Distribution and History of Naturalized Common Pear, Pyrus communis, in Ontario

Paul M. Catling, Gisèle Mitrow


Considered rare or entirely overlooked until 1998, Pyrus communis is currently widespread and locally abundant as an escape from cultivation in southern Ontario. It was first noticed growing wild in Elgin County in 1949 and up until 1965 it was known as a wild plant only in the eastern Lake Erie region. It was first reported in the eastern Lake Ontario region in 1969 and is now widespread and locally abundant there. It now occurs north to the Georgian Bay region, and southwest to Essex County. Since it has had a very effective and rapid dispersal system for centuries as a result of cultivation and discarded cores, the apparently recent spread may be a consequence of climate warming extending the area within which it can grow wild, otherwise it would have escaped much earlier. It occurs in old fields and along fences within agricultural landscapes, but has been recorded in native woodland, prairie and alvar habitats. It dominates abandoned fields and pasture in some areas and may also increase in certain natural habitats and compete with native species. It is, however, less aggressive than some other alien woody plants and provides abundant food in the form of pollen, nectar and fruit during the early stages of old field succession. Spread is believed to be mostly by humans, but Racoons, deer, and other small mammals may be important in local dispersal.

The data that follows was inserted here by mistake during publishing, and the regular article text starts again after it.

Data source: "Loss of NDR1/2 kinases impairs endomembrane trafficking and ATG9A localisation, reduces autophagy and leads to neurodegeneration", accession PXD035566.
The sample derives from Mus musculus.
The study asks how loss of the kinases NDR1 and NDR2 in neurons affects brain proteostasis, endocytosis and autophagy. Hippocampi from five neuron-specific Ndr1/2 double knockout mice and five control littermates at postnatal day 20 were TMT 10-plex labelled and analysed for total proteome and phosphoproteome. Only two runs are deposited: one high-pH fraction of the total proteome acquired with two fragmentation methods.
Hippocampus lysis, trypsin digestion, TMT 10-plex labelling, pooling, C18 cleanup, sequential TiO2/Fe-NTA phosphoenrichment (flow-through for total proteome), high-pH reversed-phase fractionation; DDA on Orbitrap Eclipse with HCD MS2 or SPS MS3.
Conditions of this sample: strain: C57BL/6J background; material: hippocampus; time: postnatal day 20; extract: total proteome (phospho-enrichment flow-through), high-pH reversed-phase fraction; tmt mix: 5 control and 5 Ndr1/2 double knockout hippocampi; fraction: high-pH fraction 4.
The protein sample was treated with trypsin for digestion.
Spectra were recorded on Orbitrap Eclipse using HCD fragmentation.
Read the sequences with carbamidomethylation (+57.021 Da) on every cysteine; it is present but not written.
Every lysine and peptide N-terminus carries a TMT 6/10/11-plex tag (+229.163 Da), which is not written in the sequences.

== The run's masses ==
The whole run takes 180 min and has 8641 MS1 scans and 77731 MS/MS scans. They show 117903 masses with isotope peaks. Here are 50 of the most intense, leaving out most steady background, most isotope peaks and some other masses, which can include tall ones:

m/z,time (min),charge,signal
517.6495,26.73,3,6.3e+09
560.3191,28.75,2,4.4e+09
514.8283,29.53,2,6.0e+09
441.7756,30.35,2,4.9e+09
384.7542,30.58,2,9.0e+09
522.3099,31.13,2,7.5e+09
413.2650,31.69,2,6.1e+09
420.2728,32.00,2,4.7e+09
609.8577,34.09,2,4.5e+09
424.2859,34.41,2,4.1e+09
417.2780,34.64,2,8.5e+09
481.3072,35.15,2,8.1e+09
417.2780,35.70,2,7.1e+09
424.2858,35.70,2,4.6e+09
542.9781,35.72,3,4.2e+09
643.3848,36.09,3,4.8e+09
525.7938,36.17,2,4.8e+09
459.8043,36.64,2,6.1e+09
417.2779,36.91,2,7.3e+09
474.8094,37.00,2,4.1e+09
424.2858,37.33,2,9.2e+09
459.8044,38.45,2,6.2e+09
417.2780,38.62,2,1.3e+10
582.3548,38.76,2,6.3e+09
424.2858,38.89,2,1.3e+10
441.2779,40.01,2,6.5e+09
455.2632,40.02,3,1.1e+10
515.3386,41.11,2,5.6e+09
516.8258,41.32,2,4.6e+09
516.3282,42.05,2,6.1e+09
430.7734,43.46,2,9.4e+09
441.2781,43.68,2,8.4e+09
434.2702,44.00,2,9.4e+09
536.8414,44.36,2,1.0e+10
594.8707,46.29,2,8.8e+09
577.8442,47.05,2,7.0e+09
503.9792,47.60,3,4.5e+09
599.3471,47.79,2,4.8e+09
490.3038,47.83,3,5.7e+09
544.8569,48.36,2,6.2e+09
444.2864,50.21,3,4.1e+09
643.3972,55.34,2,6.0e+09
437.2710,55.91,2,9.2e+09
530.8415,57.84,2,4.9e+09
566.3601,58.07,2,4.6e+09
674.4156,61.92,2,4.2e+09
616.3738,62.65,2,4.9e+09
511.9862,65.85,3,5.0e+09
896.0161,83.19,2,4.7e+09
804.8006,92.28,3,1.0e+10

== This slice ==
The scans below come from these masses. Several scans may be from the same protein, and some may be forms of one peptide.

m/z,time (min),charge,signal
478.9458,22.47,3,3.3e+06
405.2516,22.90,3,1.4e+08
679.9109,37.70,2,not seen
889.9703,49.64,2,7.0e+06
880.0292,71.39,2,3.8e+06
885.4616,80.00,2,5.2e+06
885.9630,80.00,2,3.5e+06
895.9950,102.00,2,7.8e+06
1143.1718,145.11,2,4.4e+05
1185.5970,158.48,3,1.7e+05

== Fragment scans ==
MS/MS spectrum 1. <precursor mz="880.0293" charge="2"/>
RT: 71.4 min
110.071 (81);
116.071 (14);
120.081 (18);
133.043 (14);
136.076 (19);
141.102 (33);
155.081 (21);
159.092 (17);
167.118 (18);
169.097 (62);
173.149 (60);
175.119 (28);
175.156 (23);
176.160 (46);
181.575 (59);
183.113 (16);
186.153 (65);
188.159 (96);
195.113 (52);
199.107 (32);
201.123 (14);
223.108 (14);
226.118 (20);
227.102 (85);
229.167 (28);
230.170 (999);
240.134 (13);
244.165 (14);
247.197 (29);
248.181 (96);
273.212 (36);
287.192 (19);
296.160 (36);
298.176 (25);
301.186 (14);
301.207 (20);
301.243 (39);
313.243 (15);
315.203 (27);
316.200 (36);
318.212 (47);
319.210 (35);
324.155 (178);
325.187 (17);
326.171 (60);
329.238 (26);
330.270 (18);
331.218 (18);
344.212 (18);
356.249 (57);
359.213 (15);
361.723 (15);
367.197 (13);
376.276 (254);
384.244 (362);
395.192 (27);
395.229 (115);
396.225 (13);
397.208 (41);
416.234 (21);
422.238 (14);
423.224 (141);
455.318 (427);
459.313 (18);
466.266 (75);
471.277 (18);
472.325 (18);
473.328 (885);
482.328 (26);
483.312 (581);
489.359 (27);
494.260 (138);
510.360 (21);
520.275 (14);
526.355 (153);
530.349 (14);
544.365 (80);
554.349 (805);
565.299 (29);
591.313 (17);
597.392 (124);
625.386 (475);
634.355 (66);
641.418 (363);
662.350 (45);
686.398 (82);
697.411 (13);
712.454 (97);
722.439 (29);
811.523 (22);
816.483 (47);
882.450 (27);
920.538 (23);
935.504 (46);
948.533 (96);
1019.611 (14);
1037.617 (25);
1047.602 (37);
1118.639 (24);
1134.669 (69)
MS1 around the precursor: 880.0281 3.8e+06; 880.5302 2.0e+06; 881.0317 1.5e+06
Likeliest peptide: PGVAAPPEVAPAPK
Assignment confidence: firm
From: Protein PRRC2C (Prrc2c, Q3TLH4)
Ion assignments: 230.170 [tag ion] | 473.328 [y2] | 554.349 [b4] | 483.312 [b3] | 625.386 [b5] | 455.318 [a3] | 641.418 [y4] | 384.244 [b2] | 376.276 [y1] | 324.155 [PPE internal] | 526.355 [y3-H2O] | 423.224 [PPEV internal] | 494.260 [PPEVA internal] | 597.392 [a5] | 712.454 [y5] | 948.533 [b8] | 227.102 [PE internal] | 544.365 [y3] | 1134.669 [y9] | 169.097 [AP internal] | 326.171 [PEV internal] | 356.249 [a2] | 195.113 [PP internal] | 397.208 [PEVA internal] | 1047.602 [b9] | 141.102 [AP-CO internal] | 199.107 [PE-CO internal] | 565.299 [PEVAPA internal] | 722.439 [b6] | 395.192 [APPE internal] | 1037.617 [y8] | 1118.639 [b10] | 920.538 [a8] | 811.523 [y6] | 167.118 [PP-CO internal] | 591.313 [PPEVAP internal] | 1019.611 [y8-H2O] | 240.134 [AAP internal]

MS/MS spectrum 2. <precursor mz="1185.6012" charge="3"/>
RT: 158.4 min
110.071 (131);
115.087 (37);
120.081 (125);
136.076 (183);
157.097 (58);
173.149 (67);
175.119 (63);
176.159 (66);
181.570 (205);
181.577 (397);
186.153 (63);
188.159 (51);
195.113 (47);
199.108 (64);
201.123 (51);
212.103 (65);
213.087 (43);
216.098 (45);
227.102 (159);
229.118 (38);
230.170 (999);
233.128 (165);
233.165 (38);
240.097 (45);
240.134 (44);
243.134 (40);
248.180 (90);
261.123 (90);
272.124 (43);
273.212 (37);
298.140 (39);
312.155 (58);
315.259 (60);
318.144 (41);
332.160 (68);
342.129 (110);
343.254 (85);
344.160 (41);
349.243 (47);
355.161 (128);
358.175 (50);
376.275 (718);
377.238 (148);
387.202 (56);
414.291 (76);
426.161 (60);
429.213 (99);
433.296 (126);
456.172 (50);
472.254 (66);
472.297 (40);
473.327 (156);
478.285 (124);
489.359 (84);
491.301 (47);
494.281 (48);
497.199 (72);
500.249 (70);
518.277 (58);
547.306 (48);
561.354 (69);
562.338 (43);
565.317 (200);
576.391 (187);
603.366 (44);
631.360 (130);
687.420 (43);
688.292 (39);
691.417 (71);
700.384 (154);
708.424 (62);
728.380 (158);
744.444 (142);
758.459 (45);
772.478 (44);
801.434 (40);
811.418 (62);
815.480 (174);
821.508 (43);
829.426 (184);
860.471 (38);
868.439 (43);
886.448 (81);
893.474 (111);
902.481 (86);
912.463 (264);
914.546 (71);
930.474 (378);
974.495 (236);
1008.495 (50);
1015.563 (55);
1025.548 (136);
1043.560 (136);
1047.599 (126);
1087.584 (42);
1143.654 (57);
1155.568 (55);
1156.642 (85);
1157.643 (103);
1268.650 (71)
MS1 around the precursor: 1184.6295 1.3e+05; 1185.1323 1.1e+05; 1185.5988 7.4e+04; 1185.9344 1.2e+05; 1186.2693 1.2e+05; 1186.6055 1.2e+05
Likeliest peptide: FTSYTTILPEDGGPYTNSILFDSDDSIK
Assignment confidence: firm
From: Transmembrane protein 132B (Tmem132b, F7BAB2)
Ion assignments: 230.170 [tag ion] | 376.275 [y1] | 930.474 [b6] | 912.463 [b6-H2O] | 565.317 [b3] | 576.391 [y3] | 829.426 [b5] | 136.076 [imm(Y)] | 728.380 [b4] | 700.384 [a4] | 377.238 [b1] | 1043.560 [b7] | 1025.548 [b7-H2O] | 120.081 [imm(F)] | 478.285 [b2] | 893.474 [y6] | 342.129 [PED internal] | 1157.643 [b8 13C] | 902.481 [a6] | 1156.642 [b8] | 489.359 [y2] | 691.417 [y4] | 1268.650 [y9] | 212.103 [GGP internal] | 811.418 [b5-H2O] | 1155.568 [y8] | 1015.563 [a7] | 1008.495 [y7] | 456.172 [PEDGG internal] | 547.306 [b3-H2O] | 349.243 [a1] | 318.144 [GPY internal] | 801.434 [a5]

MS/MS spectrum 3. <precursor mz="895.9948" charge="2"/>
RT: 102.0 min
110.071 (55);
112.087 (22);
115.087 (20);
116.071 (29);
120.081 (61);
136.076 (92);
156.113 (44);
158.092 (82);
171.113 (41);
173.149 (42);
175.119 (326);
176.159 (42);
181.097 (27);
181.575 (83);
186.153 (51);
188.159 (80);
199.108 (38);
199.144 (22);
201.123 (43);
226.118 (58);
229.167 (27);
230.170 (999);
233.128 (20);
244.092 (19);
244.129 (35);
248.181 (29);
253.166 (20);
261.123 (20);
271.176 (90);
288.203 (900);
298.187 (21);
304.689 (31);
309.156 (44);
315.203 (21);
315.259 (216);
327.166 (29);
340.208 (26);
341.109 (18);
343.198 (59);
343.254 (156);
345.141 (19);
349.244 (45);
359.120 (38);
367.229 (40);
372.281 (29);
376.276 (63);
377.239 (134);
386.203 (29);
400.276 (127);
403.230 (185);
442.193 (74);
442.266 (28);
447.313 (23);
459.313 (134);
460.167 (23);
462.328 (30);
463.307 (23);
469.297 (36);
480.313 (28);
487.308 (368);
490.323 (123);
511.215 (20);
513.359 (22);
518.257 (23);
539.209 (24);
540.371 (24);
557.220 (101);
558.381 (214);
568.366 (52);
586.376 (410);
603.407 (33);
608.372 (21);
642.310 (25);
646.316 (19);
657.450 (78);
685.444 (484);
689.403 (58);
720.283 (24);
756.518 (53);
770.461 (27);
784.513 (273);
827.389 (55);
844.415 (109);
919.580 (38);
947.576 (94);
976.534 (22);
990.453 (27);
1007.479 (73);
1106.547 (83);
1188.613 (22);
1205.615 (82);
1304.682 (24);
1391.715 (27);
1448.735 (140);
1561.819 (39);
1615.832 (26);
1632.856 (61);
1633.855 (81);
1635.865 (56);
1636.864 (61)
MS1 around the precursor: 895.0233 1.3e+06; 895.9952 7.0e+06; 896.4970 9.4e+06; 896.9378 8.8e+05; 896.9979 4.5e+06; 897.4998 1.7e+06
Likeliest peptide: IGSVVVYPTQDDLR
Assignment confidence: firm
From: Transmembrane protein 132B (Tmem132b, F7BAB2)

Common Pear; Pyrus communis; invasive alien; distribution; naturalized; wild; woody plants; Ontario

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DOI: http://dx.doi.org/10.22621/cfn.v122i1.544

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